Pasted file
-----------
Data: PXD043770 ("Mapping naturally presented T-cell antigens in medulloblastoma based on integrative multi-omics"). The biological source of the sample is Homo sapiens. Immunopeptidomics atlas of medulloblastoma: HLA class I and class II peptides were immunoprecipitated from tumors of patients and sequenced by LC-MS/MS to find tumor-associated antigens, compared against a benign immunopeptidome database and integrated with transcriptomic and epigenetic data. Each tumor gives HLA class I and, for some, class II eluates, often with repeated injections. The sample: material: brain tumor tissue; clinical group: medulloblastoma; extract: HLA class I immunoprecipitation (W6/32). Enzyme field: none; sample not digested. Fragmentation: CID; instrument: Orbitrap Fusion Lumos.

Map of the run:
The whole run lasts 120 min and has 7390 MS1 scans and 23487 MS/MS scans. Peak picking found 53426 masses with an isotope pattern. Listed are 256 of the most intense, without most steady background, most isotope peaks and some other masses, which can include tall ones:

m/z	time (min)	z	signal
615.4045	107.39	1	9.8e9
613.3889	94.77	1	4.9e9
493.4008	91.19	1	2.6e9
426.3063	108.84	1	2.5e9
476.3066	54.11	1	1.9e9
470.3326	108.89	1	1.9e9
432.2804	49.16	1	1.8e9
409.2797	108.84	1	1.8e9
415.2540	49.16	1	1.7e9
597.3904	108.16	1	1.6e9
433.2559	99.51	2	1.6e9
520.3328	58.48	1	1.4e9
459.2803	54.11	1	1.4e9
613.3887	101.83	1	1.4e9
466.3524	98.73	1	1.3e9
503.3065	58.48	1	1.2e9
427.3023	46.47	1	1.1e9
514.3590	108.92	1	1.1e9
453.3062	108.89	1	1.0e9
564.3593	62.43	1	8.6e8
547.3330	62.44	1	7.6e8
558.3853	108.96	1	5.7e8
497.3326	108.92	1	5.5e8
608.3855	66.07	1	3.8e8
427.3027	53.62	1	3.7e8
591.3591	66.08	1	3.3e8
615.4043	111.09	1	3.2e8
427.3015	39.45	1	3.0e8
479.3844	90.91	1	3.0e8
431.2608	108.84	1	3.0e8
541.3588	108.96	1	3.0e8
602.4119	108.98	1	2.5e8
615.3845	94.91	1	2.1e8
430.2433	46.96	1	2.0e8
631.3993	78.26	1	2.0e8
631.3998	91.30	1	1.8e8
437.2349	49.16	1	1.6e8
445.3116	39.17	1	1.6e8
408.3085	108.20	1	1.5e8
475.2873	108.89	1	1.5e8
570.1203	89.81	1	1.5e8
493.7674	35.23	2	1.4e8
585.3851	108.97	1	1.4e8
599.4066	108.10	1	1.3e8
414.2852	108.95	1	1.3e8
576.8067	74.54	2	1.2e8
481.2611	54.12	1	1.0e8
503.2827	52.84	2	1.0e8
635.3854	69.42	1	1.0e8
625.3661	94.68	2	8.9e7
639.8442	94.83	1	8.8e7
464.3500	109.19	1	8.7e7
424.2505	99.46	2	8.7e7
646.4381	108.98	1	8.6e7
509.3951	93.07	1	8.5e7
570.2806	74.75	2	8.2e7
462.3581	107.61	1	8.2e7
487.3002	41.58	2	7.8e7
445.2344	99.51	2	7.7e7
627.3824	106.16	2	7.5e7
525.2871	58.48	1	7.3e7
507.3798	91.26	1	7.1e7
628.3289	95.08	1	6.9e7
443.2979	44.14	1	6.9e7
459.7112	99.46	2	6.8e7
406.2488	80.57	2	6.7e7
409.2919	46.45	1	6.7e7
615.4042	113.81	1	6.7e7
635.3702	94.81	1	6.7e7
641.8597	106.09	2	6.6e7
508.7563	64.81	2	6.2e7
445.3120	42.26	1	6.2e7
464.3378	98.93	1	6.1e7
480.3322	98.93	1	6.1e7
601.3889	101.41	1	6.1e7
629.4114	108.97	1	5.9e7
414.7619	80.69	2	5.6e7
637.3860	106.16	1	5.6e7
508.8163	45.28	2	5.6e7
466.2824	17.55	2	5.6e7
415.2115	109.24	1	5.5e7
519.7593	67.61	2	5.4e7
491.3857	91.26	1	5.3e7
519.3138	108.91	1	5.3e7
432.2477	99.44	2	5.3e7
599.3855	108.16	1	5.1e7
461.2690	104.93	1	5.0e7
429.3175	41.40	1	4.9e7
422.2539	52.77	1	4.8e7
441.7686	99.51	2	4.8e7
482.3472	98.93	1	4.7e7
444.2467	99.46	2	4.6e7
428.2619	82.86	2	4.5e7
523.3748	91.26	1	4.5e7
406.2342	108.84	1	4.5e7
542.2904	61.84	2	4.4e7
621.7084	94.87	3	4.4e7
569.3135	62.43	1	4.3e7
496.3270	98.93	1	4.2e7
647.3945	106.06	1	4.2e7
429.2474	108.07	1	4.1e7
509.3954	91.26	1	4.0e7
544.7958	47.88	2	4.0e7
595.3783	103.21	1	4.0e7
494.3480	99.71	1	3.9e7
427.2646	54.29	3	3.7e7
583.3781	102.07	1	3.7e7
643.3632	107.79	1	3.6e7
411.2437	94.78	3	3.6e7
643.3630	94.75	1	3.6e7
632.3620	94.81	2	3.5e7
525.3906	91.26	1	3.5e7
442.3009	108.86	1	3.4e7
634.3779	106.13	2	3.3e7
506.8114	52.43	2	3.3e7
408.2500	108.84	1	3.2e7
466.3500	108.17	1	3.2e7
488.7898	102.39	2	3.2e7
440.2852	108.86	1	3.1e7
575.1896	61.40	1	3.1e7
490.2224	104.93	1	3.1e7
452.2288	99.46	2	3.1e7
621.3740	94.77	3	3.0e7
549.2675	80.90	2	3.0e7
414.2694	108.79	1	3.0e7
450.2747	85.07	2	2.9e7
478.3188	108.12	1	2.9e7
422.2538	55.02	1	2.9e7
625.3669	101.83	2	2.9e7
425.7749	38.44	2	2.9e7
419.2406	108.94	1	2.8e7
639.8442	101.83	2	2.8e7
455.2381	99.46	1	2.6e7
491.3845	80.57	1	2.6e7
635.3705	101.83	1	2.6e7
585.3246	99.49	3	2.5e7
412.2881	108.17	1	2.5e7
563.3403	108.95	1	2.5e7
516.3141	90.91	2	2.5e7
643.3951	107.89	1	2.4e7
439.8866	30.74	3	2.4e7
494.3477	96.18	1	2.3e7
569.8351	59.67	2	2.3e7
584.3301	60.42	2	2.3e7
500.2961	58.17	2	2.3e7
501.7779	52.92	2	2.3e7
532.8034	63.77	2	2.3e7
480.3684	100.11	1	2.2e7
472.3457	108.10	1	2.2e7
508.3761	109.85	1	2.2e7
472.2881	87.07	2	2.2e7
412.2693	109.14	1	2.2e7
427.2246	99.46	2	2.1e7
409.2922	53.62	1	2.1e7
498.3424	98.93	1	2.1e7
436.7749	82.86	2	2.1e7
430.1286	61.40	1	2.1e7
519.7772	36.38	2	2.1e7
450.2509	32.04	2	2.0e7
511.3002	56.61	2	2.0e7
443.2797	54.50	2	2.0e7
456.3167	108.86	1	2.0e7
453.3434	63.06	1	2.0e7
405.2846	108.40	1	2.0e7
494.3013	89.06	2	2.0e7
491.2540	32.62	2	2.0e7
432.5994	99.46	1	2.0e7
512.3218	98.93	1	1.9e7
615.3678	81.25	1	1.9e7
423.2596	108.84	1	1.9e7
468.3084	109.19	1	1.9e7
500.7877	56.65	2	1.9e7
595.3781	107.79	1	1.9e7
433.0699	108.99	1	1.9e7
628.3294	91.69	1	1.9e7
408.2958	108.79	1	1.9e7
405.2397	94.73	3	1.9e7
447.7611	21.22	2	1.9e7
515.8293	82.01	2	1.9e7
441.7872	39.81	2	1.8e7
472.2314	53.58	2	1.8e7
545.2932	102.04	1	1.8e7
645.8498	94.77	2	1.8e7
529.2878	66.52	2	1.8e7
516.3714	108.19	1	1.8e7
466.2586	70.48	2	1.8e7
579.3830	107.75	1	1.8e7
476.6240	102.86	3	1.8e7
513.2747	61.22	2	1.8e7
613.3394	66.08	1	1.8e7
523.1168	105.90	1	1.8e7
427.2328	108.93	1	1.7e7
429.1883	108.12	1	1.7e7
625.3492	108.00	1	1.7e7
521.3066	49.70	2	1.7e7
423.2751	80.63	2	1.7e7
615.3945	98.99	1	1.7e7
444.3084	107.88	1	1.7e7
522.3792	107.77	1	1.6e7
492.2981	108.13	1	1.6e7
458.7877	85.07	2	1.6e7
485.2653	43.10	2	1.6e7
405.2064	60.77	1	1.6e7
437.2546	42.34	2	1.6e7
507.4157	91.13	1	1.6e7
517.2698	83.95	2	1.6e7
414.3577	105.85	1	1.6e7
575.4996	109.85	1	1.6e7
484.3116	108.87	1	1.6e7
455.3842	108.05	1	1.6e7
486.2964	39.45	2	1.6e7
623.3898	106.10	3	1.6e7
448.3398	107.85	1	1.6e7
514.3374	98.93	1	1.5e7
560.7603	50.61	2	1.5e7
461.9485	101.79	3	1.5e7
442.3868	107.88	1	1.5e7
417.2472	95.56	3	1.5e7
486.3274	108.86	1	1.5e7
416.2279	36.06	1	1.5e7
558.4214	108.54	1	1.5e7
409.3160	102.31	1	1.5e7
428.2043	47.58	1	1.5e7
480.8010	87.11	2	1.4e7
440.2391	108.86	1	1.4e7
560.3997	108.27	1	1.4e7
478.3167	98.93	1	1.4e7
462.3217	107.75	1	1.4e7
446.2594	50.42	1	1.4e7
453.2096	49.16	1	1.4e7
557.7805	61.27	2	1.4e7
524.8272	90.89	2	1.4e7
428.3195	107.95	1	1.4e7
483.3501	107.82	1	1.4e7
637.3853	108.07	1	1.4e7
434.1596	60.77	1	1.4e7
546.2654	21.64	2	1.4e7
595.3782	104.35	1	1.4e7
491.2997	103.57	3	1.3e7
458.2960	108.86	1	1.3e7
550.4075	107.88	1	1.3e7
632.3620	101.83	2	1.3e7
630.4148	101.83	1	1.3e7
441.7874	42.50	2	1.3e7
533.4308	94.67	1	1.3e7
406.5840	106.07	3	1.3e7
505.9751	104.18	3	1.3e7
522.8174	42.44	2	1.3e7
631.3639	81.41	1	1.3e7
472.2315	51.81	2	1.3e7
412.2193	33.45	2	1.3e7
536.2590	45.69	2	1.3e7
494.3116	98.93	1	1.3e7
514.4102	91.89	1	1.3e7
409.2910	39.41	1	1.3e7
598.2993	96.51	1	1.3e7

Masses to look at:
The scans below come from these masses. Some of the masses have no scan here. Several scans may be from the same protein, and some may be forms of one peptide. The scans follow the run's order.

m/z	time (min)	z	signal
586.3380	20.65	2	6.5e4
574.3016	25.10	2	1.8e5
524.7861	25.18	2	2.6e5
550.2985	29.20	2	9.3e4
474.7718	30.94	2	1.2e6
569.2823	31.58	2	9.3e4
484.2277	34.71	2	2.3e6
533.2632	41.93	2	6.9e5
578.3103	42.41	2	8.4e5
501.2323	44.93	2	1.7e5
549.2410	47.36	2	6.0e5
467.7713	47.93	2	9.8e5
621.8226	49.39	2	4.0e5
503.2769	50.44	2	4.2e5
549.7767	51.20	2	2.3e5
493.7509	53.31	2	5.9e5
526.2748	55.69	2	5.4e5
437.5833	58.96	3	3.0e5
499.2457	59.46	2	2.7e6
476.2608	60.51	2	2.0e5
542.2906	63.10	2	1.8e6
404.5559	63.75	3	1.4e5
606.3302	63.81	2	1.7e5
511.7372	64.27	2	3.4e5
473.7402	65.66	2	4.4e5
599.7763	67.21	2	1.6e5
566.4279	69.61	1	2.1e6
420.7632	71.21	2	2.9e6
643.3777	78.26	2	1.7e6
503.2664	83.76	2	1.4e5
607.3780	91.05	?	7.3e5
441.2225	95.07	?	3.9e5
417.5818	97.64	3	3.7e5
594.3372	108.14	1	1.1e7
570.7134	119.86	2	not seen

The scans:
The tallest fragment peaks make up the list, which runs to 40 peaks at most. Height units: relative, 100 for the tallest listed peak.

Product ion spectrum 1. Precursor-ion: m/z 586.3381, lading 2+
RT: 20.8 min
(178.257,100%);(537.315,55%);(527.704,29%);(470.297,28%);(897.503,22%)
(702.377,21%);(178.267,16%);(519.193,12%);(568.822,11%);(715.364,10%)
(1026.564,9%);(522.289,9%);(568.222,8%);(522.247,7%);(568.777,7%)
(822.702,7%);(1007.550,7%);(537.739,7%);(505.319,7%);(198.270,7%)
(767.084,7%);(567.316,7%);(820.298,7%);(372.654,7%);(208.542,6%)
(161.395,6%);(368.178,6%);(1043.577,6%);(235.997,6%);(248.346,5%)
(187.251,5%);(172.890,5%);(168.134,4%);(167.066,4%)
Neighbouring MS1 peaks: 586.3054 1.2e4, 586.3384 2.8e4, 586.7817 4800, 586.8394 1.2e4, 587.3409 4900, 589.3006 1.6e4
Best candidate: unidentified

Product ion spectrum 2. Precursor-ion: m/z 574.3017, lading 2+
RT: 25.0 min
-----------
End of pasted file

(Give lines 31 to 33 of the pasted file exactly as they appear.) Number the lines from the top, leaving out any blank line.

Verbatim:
615.4043	111.09	1	3.2e8
427.3015	39.45	1	3.0e8
479.3844	90.91	1	3.0e8